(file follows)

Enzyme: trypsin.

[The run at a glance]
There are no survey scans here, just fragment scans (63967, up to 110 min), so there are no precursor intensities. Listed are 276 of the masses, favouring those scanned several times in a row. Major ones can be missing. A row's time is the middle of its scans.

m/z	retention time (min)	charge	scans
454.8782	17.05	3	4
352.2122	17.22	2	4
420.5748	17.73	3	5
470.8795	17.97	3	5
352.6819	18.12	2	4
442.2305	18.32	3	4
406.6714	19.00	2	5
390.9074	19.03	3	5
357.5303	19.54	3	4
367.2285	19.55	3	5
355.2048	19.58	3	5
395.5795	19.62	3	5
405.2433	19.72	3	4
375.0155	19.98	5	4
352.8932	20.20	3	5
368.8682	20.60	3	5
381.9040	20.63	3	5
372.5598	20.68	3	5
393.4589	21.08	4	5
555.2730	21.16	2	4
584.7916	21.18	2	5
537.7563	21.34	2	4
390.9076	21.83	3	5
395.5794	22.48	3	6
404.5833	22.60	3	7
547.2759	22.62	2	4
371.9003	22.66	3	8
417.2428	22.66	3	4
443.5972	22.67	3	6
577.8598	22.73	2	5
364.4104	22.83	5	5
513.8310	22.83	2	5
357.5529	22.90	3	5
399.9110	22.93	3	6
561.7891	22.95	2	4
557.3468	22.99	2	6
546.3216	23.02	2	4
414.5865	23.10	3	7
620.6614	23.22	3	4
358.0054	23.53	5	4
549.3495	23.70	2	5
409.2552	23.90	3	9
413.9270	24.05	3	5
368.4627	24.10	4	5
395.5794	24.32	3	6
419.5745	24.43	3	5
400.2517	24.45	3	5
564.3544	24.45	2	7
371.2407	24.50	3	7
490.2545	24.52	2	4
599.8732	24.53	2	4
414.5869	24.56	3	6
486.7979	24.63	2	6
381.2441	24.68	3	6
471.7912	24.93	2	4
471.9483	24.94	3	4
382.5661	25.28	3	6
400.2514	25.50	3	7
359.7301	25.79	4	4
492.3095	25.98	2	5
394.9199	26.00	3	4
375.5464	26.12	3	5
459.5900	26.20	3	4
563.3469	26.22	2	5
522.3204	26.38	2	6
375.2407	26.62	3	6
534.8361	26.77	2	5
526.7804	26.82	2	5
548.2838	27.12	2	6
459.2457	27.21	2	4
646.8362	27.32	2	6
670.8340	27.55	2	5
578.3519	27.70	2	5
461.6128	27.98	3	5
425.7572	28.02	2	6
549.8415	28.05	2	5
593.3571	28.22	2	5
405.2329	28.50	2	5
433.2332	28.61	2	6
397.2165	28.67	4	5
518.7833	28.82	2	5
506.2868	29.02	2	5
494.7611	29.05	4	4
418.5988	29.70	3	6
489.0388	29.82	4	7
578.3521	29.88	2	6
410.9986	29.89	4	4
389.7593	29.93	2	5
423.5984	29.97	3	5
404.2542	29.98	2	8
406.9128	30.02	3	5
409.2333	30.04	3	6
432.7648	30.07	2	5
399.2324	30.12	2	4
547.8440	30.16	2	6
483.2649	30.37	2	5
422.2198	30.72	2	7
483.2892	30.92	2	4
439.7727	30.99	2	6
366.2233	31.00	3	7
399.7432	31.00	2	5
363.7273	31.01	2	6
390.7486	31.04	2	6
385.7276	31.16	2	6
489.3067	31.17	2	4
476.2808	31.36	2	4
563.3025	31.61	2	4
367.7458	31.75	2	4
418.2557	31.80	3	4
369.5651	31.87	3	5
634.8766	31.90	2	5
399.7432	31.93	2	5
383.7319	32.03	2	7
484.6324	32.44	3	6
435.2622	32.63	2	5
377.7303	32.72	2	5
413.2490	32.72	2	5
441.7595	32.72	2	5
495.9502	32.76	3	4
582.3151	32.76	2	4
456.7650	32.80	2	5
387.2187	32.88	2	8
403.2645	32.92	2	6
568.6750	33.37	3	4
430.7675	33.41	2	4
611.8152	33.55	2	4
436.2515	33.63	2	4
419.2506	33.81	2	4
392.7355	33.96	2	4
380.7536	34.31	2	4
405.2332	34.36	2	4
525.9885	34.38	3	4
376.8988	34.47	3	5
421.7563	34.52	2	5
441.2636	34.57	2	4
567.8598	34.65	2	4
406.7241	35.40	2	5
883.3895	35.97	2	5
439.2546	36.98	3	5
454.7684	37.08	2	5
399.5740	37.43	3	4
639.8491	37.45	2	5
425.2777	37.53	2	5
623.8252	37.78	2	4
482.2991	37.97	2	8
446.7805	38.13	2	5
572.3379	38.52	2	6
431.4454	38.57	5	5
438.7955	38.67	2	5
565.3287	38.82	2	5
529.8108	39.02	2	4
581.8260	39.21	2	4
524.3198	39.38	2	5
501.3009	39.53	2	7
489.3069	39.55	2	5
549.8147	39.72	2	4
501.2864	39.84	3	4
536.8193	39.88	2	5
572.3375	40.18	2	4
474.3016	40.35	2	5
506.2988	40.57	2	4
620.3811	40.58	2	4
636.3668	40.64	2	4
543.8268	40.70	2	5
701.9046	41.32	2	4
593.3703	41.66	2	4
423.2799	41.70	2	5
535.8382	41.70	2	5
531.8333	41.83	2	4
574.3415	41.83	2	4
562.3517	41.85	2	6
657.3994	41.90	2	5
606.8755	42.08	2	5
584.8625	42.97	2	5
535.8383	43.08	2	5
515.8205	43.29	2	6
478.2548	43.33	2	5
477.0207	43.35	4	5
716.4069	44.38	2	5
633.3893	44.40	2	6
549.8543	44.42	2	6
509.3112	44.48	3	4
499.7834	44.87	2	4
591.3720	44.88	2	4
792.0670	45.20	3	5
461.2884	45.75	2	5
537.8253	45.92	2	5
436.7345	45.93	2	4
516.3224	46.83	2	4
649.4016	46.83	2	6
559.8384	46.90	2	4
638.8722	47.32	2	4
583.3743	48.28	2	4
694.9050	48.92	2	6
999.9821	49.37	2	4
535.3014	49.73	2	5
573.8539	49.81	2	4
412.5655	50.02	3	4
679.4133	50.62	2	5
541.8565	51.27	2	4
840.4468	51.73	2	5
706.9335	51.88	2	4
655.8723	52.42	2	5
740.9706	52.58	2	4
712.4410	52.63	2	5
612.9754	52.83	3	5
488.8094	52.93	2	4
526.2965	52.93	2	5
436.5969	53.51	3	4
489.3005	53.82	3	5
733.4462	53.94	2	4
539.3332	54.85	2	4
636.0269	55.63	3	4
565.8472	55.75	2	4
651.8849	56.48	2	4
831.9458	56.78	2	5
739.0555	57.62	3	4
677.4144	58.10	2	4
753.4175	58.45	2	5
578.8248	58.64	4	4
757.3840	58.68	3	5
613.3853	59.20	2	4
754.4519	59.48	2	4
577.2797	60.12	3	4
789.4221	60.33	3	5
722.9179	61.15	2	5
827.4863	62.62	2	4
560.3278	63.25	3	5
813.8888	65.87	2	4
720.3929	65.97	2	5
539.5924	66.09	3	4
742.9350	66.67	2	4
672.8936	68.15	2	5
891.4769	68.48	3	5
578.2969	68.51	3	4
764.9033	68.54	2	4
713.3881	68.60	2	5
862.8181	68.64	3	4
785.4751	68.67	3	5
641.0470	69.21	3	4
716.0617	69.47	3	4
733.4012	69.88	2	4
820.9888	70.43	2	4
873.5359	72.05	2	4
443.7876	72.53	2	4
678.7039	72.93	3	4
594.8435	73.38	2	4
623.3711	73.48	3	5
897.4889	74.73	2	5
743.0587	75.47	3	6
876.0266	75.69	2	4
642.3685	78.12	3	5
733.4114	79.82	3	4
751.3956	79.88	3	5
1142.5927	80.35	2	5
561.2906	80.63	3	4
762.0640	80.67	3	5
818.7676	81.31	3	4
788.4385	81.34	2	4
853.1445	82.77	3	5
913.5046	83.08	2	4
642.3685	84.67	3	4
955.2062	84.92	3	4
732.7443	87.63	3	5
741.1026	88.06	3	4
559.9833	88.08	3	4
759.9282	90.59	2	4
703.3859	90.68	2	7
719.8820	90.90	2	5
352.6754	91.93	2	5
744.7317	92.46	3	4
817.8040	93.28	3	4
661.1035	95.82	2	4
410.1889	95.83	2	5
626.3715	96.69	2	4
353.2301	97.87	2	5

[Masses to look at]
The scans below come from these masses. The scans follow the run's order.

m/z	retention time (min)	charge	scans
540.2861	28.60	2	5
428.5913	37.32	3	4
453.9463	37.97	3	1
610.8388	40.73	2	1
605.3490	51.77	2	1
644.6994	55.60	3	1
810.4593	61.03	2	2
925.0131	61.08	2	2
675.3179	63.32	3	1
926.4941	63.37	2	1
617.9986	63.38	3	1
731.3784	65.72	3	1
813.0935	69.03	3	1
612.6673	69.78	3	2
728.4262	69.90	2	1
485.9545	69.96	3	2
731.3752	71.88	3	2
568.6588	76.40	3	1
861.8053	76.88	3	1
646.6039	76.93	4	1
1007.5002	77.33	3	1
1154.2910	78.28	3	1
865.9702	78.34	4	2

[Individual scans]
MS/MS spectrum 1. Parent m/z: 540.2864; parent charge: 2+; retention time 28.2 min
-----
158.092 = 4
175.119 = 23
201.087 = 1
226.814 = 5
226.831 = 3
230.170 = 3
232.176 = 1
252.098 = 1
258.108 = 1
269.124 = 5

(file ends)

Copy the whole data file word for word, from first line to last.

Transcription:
Enzyme: trypsin.

[The run at a glance]
There are no survey scans here, just fragment scans (63967, up to 110 min), so there are no precursor intensities. Listed are 276 of the masses, favouring those scanned several times in a row. Major ones can be missing. A row's time is the middle of its scans.

m/z	retention time (min)	charge	scans
454.8782	17.05	3	4
352.2122	17.22	2	4
420.5748	17.73	3	5
470.8795	17.97	3	5
352.6819	18.12	2	4
442.2305	18.32	3	4
406.6714	19.00	2	5
390.9074	19.03	3	5
357.5303	19.54	3	4
367.2285	19.55	3	5
355.2048	19.58	3	5
395.5795	19.62	3	5
405.2433	19.72	3	4
375.0155	19.98	5	4
352.8932	20.20	3	5
368.8682	20.60	3	5
381.9040	20.63	3	5
372.5598	20.68	3	5
393.4589	21.08	4	5
555.2730	21.16	2	4
584.7916	21.18	2	5
537.7563	21.34	2	4
390.9076	21.83	3	5
395.5794	22.48	3	6
404.5833	22.60	3	7
547.2759	22.62	2	4
371.9003	22.66	3	8
417.2428	22.66	3	4
443.5972	22.67	3	6
577.8598	22.73	2	5
364.4104	22.83	5	5
513.8310	22.83	2	5
357.5529	22.90	3	5
399.9110	22.93	3	6
561.7891	22.95	2	4
557.3468	22.99	2	6
546.3216	23.02	2	4
414.5865	23.10	3	7
620.6614	23.22	3	4
358.0054	23.53	5	4
549.3495	23.70	2	5
409.2552	23.90	3	9
413.9270	24.05	3	5
368.4627	24.10	4	5
395.5794	24.32	3	6
419.5745	24.43	3	5
400.2517	24.45	3	5
564.3544	24.45	2	7
371.2407	24.50	3	7
490.2545	24.52	2	4
599.8732	24.53	2	4
414.5869	24.56	3	6
486.7979	24.63	2	6
381.2441	24.68	3	6
471.7912	24.93	2	4
471.9483	24.94	3	4
382.5661	25.28	3	6
400.2514	25.50	3	7
359.7301	25.79	4	4
492.3095	25.98	2	5
394.9199	26.00	3	4
375.5464	26.12	3	5
459.5900	26.20	3	4
563.3469	26.22	2	5
522.3204	26.38	2	6
375.2407	26.62	3	6
534.8361	26.77	2	5
526.7804	26.82	2	5
548.2838	27.12	2	6
459.2457	27.21	2	4
646.8362	27.32	2	6
670.8340	27.55	2	5
578.3519	27.70	2	5
461.6128	27.98	3	5
425.7572	28.02	2	6
549.8415	28.05	2	5
593.3571	28.22	2	5
405.2329	28.50	2	5
433.2332	28.61	2	6
397.2165	28.67	4	5
518.7833	28.82	2	5
506.2868	29.02	2	5
494.7611	29.05	4	4
418.5988	29.70	3	6
489.0388	29.82	4	7
578.3521	29.88	2	6
410.9986	29.89	4	4
389.7593	29.93	2	5
423.5984	29.97	3	5
404.2542	29.98	2	8
406.9128	30.02	3	5
409.2333	30.04	3	6
432.7648	30.07	2	5
399.2324	30.12	2	4
547.8440	30.16	2	6
483.2649	30.37	2	5
422.2198	30.72	2	7
483.2892	30.92	2	4
439.7727	30.99	2	6
366.2233	31.00	3	7
399.7432	31.00	2	5
363.7273	31.01	2	6
390.7486	31.04	2	6
385.7276	31.16	2	6
489.3067	31.17	2	4
476.2808	31.36	2	4
563.3025	31.61	2	4
367.7458	31.75	2	4
418.2557	31.80	3	4
369.5651	31.87	3	5
634.8766	31.90	2	5
399.7432	31.93	2	5
383.7319	32.03	2	7
484.6324	32.44	3	6
435.2622	32.63	2	5
377.7303	32.72	2	5
413.2490	32.72	2	5
441.7595	32.72	2	5
495.9502	32.76	3	4
582.3151	32.76	2	4
456.7650	32.80	2	5
387.2187	32.88	2	8
403.2645	32.92	2	6
568.6750	33.37	3	4
430.7675	33.41	2	4
611.8152	33.55	2	4
436.2515	33.63	2	4
419.2506	33.81	2	4
392.7355	33.96	2	4
380.7536	34.31	2	4
405.2332	34.36	2	4
525.9885	34.38	3	4
376.8988	34.47	3	5
421.7563	34.52	2	5
441.2636	34.57	2	4
567.8598	34.65	2	4
406.7241	35.40	2	5
883.3895	35.97	2	5
439.2546	36.98	3	5
454.7684	37.08	2	5
399.5740	37.43	3	4
639.8491	37.45	2	5
425.2777	37.53	2	5
623.8252	37.78	2	4
482.2991	37.97	2	8
446.7805	38.13	2	5
572.3379	38.52	2	6
431.4454	38.57	5	5
438.7955	38.67	2	5
565.3287	38.82	2	5
529.8108	39.02	2	4
581.8260	39.21	2	4
524.3198	39.38	2	5
501.3009	39.53	2	7
489.3069	39.55	2	5
549.8147	39.72	2	4
501.2864	39.84	3	4
536.8193	39.88	2	5
572.3375	40.18	2	4
474.3016	40.35	2	5
506.2988	40.57	2	4
620.3811	40.58	2	4
636.3668	40.64	2	4
543.8268	40.70	2	5
701.9046	41.32	2	4
593.3703	41.66	2	4
423.2799	41.70	2	5
535.8382	41.70	2	5
531.8333	41.83	2	4
574.3415	41.83	2	4
562.3517	41.85	2	6
657.3994	41.90	2	5
606.8755	42.08	2	5
584.8625	42.97	2	5
535.8383	43.08	2	5
515.8205	43.29	2	6
478.2548	43.33	2	5
477.0207	43.35	4	5
716.4069	44.38	2	5
633.3893	44.40	2	6
549.8543	44.42	2	6
509.3112	44.48	3	4
499.7834	44.87	2	4
591.3720	44.88	2	4
792.0670	45.20	3	5
461.2884	45.75	2	5
537.8253	45.92	2	5
436.7345	45.93	2	4
516.3224	46.83	2	4
649.4016	46.83	2	6
559.8384	46.90	2	4
638.8722	47.32	2	4
583.3743	48.28	2	4
694.9050	48.92	2	6
999.9821	49.37	2	4
535.3014	49.73	2	5
573.8539	49.81	2	4
412.5655	50.02	3	4
679.4133	50.62	2	5
541.8565	51.27	2	4
840.4468	51.73	2	5
706.9335	51.88	2	4
655.8723	52.42	2	5
740.9706	52.58	2	4
712.4410	52.63	2	5
612.9754	52.83	3	5
488.8094	52.93	2	4
526.2965	52.93	2	5
436.5969	53.51	3	4
489.3005	53.82	3	5
733.4462	53.94	2	4
539.3332	54.85	2	4
636.0269	55.63	3	4
565.8472	55.75	2	4
651.8849	56.48	2	4
831.9458	56.78	2	5
739.0555	57.62	3	4
677.4144	58.10	2	4
753.4175	58.45	2	5
578.8248	58.64	4	4
757.3840	58.68	3	5
613.3853	59.20	2	4
754.4519	59.48	2	4
577.2797	60.12	3	4
789.4221	60.33	3	5
722.9179	61.15	2	5
827.4863	62.62	2	4
560.3278	63.25	3	5
813.8888	65.87	2	4
720.3929	65.97	2	5
539.5924	66.09	3	4
742.9350	66.67	2	4
672.8936	68.15	2	5
891.4769	68.48	3	5
578.2969	68.51	3	4
764.9033	68.54	2	4
713.3881	68.60	2	5
862.8181	68.64	3	4
785.4751	68.67	3	5
641.0470	69.21	3	4
716.0617	69.47	3	4
733.4012	69.88	2	4
820.9888	70.43	2	4
873.5359	72.05	2	4
443.7876	72.53	2	4
678.7039	72.93	3	4
594.8435	73.38	2	4
623.3711	73.48	3	5
897.4889	74.73	2	5
743.0587	75.47	3	6
876.0266	75.69	2	4
642.3685	78.12	3	5
733.4114	79.82	3	4
751.3956	79.88	3	5
1142.5927	80.35	2	5
561.2906	80.63	3	4
762.0640	80.67	3	5
818.7676	81.31	3	4
788.4385	81.34	2	4
853.1445	82.77	3	5
913.5046	83.08	2	4
642.3685	84.67	3	4
955.2062	84.92	3	4
732.7443	87.63	3	5
741.1026	88.06	3	4
559.9833	88.08	3	4
759.9282	90.59	2	4
703.3859	90.68	2	7
719.8820	90.90	2	5
352.6754	91.93	2	5
744.7317	92.46	3	4
817.8040	93.28	3	4
661.1035	95.82	2	4
410.1889	95.83	2	5
626.3715	96.69	2	4
353.2301	97.87	2	5

[Masses to look at]
The scans below come from these masses. The scans follow the run's order.

m/z	retention time (min)	charge	scans
540.2861	28.60	2	5
428.5913	37.32	3	4
453.9463	37.97	3	1
610.8388	40.73	2	1
605.3490	51.77	2	1
644.6994	55.60	3	1
810.4593	61.03	2	2
925.0131	61.08	2	2
675.3179	63.32	3	1
926.4941	63.37	2	1
617.9986	63.38	3	1
731.3784	65.72	3	1
813.0935	69.03	3	1
612.6673	69.78	3	2
728.4262	69.90	2	1
485.9545	69.96	3	2
731.3752	71.88	3	2
568.6588	76.40	3	1
861.8053	76.88	3	1
646.6039	76.93	4	1
1007.5002	77.33	3	1
1154.2910	78.28	3	1
865.9702	78.34	4	2

[Individual scans]
MS/MS spectrum 1. Parent m/z: 540.2864; parent charge: 2+; retention time 28.2 min
-----
158.092 = 4
175.119 = 23
201.087 = 1
226.814 = 5
226.831 = 3
230.170 = 3
232.176 = 1
252.098 = 1
258.108 = 1
269.124 = 5